In 1996 Shamrock Lacrosse began production on its new lacrosse head, initiating new and innovative concepts for lacrosse equipment. Shamrock's patented wing design makes "The Rock" a formidable weapon in lacrosse competition. With its power wings, "The Rock" has a deeper pocket allowing for superior ball control.

Shamrock Lacrosse, Shamrock Rock -
Shamrock Assassin Lacrosse Head

Dominant face-off stick.

Narrow sidewalls for greater accuracy.

Virtually unbreakable head.

Offset configuration.

Shamrock Assassin -
Maverik Spider Lacrosse Head

The Maverik Spider 17 Lacrosse Head White Unstrung is designed for offensive players and features a narrow throat for maximum ball control. The aggressive ramp provides an excellent ball position for fast and accurate shots. The many stringing holes of the Spider 17 enable the player to customize the pocket in various ways. Additionally this lacrosse head meets the NFHS specifications.

Advantages of the Maverik Spider 17 Lacrosse Head:

Designed for offensive players.

Narrow throat for maximum ball control.

Aggressive ramp provides excellent ball position for fast and accurate shots.

Many stringing holes enable player to customize pocket in various ways.

Maverik Spider -
Ron "Groucho" MacNeil

Ron MacNeil has the distinction of being the all-time leading goal scorer in the history of box lacrosse in Canada. The list that includes fifty players begins with the inception of the box game in 1932 and is updated annually. Ron leads with 868 goals in 389 contests of regular season play. It is compiled by Wampsbible of Lacrosse website.

That statistic speaks for itself and his longevity as an active player from 1962 to 1998 is a testament to his durability and love of the sport.

But even more significant than that, he has been a constant innovator effecting improvements in equipment worn by players at all levels. Actually, he invented
the plastic lacrosse stick, but more on that later in this article.

As fate would have it, Ron was born in the “hotbed” of lacrosse on the West Coast, the home of the Salmonbellies, New Westminister, British Columbia in 1944. Ron, the second of four boys, moved with his family to the Lakeshore area of Etobicoke in 1952 and then on to the brand new community of Alderwood in 1955.

An early “baby boomer” he joined with his buddy, Ken Hodge (of Boston Bruins hockey fame) to play for the Alderwood bantam lacrosse team. The Alderwood Lacrosse League was a new organization under the leadership of the late Bob Sinclair, a Member of the Canadian Lacrosse Hall of Fame for his contributions to minor lacrosse.

It all almost wasn’t to be. When Ron was eight years old, late in the summer of 1952, he was on a bus going to a swimming pool, and his brother was on the other side of the street on his bike heading for the same location. After the bus stopped, he ran in front of it across the road and was hit by a car that ran over his left leg.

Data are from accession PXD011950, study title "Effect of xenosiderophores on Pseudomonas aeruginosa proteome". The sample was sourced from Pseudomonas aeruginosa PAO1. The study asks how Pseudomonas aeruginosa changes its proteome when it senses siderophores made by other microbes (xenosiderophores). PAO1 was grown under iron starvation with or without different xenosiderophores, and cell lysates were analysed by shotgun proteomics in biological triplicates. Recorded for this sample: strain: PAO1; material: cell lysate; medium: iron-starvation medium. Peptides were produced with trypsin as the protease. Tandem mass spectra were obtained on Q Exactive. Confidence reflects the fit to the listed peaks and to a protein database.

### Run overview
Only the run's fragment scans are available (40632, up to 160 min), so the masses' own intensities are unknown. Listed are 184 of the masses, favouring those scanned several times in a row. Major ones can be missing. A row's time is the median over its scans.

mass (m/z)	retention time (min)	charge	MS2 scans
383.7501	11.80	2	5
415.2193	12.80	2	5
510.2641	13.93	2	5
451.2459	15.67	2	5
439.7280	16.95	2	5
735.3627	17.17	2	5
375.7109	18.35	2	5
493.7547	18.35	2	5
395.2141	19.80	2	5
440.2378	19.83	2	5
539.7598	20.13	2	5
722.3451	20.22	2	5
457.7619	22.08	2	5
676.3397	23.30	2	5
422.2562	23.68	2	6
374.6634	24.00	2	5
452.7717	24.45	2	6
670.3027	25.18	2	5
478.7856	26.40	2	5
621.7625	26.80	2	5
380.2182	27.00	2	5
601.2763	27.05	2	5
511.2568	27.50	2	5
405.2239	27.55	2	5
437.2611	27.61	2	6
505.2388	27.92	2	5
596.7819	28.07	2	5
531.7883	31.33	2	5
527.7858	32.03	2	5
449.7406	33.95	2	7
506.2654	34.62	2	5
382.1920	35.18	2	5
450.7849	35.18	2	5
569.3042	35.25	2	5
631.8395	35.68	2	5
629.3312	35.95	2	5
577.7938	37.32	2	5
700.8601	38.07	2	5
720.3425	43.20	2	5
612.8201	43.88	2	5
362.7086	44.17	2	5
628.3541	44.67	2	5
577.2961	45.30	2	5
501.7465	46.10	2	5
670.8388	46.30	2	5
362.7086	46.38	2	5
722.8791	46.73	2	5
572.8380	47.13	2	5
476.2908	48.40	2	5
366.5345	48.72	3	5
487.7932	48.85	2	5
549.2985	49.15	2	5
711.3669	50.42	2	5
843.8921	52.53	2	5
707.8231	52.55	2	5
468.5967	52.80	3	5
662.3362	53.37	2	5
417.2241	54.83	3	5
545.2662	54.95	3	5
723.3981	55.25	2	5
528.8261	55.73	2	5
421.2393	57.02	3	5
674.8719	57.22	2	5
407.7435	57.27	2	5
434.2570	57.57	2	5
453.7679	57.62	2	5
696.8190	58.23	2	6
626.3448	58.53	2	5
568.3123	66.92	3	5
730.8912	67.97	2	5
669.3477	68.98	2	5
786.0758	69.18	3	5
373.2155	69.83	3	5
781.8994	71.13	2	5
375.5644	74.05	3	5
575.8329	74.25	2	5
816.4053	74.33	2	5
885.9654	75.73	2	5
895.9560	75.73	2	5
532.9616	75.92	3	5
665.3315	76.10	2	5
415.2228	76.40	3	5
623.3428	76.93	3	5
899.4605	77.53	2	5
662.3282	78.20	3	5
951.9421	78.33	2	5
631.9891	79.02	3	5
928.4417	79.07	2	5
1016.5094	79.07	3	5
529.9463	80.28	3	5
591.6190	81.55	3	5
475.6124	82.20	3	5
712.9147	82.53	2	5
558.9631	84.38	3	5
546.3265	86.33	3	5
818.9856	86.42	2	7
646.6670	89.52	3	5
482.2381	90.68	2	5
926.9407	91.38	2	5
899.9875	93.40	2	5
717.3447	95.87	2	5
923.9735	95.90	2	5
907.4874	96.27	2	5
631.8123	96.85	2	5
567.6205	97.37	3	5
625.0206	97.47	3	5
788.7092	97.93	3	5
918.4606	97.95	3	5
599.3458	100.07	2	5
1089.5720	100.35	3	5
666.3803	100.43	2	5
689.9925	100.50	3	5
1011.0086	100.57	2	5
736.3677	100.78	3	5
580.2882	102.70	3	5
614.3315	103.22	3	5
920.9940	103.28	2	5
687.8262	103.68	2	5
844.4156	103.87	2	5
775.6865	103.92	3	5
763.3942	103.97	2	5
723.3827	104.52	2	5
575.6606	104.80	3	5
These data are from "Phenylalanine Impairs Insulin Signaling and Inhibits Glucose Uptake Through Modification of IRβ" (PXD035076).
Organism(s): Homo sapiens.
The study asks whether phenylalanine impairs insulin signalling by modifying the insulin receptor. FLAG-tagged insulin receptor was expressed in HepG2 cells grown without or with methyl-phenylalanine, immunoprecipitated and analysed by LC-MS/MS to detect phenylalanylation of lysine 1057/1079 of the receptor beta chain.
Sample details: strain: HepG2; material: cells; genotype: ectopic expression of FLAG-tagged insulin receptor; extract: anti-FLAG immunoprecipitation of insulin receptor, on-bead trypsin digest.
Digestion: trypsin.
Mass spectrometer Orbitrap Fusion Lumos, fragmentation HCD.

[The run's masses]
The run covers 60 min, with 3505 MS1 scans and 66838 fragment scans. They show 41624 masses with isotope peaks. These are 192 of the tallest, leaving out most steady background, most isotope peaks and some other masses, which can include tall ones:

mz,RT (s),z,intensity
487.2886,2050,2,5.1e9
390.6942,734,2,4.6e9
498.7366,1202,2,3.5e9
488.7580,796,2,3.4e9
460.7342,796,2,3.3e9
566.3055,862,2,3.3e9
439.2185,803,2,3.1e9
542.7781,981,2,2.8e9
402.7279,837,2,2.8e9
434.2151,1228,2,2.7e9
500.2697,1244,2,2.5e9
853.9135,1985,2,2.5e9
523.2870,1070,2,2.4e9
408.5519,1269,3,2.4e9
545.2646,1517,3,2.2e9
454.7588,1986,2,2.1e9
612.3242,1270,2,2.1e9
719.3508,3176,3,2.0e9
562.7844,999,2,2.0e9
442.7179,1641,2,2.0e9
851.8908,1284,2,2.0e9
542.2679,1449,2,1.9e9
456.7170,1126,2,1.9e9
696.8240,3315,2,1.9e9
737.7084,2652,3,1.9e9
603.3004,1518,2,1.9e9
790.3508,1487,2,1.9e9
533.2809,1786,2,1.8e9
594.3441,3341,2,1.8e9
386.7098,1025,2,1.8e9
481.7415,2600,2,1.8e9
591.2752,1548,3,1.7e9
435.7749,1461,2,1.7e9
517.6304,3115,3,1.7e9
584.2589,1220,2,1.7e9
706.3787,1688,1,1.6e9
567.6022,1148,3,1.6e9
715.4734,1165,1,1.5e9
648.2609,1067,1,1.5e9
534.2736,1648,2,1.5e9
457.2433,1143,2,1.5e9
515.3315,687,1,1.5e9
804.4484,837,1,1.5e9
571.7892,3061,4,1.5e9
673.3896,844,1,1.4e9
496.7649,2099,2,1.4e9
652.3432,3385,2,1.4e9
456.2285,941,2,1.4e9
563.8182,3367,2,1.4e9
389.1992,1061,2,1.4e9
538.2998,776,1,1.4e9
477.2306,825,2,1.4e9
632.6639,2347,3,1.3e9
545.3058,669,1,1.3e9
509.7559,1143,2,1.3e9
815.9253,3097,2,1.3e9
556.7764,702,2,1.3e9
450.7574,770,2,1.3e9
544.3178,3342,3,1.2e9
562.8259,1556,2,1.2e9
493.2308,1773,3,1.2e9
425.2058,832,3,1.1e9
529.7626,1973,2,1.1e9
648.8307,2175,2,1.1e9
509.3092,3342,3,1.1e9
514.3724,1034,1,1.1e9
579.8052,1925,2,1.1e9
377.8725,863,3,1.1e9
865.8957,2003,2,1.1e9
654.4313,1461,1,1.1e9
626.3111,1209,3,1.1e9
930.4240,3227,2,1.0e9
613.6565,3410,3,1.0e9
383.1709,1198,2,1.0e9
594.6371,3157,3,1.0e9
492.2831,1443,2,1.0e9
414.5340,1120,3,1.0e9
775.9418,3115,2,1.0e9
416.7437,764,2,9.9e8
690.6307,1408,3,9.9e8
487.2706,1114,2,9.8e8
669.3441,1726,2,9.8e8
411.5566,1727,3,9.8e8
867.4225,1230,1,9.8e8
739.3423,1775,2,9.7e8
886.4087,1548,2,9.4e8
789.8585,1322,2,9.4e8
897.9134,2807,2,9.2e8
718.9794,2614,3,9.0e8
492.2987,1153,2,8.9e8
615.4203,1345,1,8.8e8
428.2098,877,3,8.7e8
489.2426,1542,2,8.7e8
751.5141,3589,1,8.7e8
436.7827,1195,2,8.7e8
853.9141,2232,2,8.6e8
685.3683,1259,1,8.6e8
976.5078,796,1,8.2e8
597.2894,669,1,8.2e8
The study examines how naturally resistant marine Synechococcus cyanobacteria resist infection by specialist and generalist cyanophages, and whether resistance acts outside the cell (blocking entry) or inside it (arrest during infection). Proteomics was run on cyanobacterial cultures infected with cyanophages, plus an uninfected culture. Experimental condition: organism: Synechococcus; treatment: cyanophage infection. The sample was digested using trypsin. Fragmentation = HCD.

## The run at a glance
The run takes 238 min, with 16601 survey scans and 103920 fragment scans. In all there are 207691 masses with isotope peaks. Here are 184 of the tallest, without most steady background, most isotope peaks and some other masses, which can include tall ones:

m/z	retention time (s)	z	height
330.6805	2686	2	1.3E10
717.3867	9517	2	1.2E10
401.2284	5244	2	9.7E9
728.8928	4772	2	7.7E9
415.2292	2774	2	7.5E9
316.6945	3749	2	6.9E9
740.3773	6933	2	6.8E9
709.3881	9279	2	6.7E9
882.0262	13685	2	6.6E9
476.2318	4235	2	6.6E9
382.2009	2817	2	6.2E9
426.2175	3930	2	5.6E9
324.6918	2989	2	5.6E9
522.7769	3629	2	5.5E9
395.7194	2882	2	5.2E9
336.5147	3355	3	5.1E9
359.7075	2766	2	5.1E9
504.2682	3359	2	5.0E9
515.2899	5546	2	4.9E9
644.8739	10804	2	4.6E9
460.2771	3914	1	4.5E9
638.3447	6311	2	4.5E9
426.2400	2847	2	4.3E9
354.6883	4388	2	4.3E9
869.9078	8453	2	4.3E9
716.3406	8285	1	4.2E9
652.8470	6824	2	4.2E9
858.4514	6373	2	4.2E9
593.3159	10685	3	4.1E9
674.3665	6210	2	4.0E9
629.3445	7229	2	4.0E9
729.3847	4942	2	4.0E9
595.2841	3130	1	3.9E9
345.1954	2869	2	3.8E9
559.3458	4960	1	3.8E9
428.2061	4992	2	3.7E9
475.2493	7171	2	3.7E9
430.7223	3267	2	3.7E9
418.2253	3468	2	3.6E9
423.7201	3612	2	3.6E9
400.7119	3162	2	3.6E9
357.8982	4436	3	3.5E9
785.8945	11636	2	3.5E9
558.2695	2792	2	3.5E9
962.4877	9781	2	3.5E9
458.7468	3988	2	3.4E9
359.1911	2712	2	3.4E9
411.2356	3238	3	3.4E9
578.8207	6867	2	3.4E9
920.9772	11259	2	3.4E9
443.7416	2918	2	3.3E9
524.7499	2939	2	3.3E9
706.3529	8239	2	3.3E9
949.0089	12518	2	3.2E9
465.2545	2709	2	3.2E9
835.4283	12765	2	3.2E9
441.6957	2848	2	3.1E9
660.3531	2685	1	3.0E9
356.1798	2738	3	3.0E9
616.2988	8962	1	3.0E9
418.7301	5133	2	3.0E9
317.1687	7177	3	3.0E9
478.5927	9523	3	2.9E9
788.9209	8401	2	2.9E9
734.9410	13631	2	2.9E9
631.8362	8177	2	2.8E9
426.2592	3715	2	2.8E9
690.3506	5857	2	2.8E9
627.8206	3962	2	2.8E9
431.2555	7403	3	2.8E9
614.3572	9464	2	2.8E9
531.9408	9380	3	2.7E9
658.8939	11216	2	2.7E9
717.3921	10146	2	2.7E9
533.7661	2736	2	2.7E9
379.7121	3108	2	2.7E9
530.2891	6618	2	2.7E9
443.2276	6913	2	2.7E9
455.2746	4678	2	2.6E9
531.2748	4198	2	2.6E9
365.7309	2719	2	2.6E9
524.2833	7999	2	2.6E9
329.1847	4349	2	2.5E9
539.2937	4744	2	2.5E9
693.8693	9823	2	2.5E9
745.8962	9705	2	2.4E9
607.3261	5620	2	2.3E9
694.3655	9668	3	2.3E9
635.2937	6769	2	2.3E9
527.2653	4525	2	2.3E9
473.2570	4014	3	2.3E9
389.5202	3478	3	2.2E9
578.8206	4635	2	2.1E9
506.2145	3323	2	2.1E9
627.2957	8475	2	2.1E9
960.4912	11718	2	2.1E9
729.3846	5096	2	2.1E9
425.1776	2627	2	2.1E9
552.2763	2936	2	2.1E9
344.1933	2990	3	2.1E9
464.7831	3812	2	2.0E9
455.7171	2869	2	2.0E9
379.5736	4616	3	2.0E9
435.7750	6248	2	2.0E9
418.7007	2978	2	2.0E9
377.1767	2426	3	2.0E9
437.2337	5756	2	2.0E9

The doctors considered amputation, but his father refused that option. Eventually, the doctors reattached some of the leg muscles, grafted skin from his back and he was confined to bed for three months. After that he had to learn to walk again. Typical of youngsters and their reactions, Ron earned his nickname “Groucho” because of his cranky disposition during the weeks of his recovery and the moniker continues to this day.

Ron, brothers Cyril, Earl and Milton lived at 2 Paula Street beside the playing fields of Alderwood Collegiate. Sports were their life and joy and they all excelled in the major sports played in the booming decades of the sixties and seventies. Since the layer of skin on his leg was thinner than the rest of his body, he had to be very careful of scrapes and other damage. This almost ended his career at the senior level when the battering began to take its toll.

But before that he moved through the minor ranks in Alderwood and was a frequent call-up for the neighbouring Long Branch Junior “A” team in 1961 that was coached by Morley Kells. Later on Alderwood got their own junior team and Ron was an established all-star performer and Kells became his coach again. The record shows that he scored 114 goals in 24 games which is a noteworthy achievement at any level of play.

Upon graduation from the junior ranks, he joined the newly founded Toronto Maple Leafs senior team in 1966 and Kells was again his coach. When Ron’s leg injury began to affect his play, a protective device in the form of a padded brace was sewn together by Tommy Naylor, an assistant trainer with the Maple Leaf hockey club and that solved the problem. All together, Ron went through three more braces during his playing career.

That experience struck a chord with MacNeil and he quickly turned his mind to the design of better and lighter equipment that was now required for the new fast moving style of play introduced by coaches Jim Bishop, Bobby Allan and Kells.